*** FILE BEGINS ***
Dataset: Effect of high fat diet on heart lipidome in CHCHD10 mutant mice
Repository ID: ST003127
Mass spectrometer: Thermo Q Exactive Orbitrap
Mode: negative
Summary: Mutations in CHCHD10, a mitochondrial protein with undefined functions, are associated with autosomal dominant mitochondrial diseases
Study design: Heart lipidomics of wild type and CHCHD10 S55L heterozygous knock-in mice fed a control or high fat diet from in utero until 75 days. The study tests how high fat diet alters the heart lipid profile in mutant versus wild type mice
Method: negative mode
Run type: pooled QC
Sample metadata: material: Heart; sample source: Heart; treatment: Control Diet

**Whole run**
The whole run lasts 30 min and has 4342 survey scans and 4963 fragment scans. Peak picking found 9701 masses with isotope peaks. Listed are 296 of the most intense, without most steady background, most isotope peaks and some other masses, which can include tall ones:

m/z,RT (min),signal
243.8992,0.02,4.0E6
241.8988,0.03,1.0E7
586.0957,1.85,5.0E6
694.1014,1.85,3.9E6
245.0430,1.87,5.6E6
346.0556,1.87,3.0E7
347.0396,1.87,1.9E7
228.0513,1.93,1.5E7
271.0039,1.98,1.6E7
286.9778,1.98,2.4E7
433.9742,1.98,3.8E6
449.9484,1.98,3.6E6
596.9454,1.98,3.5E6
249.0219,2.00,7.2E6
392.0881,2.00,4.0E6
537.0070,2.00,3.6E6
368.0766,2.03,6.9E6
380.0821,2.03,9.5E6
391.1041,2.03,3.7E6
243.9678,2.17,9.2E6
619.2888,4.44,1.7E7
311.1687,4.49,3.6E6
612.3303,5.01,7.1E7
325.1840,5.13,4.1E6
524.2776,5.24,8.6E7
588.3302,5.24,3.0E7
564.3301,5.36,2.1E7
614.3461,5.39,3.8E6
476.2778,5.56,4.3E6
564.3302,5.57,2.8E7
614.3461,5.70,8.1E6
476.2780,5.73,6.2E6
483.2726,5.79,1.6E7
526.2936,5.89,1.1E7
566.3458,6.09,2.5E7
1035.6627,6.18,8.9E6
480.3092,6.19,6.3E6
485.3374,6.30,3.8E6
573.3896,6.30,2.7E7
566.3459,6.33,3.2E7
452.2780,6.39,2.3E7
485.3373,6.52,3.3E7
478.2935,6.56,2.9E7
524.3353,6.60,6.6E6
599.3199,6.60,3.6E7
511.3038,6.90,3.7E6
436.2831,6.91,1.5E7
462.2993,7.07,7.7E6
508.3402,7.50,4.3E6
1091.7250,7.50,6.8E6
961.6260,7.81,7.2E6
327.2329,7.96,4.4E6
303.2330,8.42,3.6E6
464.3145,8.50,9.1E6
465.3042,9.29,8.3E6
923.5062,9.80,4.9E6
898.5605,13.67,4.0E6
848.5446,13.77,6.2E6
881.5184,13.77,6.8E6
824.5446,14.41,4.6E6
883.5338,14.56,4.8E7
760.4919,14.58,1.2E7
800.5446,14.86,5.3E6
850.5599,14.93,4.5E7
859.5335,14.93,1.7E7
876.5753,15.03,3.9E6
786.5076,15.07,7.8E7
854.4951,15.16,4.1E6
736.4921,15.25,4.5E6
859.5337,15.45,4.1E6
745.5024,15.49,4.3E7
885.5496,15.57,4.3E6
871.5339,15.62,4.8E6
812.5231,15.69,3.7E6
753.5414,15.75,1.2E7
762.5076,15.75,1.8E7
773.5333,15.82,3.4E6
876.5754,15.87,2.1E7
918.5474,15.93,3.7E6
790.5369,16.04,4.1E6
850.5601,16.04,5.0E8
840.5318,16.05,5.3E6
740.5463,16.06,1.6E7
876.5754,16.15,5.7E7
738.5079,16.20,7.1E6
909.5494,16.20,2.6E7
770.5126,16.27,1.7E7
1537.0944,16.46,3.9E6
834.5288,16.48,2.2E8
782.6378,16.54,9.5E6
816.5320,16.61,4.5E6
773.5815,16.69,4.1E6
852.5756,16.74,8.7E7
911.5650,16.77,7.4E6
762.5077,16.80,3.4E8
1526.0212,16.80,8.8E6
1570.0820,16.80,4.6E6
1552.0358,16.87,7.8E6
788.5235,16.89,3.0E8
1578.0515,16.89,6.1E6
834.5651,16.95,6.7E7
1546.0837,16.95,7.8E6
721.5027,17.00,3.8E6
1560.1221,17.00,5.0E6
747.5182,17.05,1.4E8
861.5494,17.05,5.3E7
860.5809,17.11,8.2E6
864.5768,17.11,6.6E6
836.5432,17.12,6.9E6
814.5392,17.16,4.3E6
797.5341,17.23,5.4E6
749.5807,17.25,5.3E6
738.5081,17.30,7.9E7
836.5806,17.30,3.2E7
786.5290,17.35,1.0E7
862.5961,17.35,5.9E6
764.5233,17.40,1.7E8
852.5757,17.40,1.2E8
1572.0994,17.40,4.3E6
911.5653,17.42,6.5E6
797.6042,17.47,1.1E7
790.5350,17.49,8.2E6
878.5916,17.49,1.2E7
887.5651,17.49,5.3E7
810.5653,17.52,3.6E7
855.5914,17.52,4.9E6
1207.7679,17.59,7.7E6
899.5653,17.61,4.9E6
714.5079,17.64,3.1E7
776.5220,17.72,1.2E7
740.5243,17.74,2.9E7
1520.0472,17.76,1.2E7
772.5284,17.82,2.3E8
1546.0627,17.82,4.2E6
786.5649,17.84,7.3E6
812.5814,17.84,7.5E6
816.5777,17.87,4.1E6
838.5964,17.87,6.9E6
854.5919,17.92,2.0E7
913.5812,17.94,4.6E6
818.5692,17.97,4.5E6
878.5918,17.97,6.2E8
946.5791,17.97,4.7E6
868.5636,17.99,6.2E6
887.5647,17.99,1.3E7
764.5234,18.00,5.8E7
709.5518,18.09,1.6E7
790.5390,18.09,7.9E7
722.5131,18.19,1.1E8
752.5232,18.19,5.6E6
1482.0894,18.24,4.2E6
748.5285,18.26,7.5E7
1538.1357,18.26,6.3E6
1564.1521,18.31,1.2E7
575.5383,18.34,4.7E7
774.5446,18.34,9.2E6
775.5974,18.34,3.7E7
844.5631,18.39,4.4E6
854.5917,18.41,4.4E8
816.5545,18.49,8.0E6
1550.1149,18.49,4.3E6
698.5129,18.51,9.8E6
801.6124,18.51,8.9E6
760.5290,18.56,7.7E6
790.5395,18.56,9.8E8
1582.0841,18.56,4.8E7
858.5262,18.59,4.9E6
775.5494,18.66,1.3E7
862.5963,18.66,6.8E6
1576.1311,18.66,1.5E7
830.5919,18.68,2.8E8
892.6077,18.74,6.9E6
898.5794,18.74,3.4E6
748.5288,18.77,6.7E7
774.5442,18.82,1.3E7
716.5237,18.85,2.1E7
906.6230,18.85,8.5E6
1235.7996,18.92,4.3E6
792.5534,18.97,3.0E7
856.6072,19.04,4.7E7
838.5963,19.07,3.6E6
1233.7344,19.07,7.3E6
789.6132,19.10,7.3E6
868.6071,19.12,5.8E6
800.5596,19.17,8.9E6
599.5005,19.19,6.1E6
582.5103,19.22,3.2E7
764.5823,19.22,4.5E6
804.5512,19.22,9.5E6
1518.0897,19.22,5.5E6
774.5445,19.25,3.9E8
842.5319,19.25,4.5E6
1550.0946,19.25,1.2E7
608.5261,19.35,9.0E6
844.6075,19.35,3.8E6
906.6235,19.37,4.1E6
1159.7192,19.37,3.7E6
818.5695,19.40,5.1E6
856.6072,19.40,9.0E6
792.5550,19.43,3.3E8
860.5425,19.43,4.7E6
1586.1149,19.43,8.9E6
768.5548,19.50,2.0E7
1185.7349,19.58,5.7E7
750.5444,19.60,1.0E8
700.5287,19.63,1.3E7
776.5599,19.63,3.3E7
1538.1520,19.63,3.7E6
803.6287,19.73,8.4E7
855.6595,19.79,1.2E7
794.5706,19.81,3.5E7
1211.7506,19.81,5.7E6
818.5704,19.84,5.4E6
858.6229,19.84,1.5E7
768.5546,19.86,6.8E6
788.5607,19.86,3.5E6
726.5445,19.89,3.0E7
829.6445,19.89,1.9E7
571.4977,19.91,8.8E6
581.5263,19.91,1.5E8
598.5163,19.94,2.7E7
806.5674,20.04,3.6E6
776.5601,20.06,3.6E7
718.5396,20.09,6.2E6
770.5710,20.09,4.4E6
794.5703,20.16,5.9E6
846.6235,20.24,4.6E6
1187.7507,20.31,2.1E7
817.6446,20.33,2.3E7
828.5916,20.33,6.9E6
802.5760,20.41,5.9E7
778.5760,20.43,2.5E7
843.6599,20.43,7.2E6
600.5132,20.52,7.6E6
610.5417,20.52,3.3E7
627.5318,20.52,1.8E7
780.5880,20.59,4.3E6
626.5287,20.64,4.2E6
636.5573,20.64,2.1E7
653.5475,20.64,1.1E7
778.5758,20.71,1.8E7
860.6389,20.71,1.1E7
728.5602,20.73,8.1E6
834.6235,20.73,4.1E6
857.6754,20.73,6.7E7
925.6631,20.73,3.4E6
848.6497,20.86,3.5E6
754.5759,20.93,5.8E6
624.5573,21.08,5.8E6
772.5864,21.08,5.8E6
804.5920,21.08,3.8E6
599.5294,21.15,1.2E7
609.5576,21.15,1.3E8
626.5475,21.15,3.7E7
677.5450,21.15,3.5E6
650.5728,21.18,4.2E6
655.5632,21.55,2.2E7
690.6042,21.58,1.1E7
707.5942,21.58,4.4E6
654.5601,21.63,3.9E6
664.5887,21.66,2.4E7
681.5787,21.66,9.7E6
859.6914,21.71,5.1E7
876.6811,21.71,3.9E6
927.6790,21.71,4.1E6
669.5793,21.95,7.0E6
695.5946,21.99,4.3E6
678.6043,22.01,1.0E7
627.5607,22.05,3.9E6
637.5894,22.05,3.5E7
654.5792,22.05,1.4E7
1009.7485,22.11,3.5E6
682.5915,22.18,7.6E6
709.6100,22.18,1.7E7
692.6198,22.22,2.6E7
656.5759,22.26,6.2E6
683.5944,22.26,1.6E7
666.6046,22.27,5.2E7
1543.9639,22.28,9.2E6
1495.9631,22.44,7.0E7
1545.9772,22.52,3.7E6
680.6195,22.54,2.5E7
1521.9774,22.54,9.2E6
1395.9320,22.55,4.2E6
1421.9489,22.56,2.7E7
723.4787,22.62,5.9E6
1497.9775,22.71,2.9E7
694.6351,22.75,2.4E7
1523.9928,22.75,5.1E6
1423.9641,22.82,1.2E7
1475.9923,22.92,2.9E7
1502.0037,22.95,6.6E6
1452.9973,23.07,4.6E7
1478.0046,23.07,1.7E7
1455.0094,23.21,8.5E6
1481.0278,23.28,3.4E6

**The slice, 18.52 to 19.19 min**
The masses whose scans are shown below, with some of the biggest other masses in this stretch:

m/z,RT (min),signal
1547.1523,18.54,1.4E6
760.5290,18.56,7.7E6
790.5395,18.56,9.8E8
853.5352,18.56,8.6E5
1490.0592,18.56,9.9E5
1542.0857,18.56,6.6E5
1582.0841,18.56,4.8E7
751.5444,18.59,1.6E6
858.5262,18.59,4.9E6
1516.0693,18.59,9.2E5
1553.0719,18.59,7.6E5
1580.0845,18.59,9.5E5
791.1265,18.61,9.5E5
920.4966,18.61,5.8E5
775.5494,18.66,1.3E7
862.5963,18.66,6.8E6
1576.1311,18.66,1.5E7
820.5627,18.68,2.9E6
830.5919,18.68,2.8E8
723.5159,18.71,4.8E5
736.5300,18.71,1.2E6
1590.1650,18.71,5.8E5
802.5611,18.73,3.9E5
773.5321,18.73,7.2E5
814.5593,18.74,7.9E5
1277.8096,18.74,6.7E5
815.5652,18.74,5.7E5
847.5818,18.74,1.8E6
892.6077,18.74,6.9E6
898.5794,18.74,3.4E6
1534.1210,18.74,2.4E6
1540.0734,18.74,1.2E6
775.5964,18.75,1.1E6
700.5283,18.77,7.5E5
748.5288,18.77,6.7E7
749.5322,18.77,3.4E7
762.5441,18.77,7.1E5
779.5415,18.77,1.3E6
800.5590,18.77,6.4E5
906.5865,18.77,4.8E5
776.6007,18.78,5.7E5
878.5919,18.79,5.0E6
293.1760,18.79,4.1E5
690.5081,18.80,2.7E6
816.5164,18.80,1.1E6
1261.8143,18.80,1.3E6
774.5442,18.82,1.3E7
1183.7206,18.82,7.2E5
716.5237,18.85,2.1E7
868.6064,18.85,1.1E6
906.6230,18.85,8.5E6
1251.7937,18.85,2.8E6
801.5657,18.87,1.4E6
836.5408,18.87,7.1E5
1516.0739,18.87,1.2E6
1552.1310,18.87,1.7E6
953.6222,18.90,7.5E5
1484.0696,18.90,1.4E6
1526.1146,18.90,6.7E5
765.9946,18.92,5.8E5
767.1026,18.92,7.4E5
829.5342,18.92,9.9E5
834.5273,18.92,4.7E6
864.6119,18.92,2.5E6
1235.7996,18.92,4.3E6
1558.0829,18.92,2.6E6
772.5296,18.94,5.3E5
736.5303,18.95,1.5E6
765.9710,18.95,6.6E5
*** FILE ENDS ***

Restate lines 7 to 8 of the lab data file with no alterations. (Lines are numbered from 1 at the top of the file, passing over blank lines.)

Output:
Method: negative mode
Run type: pooled QC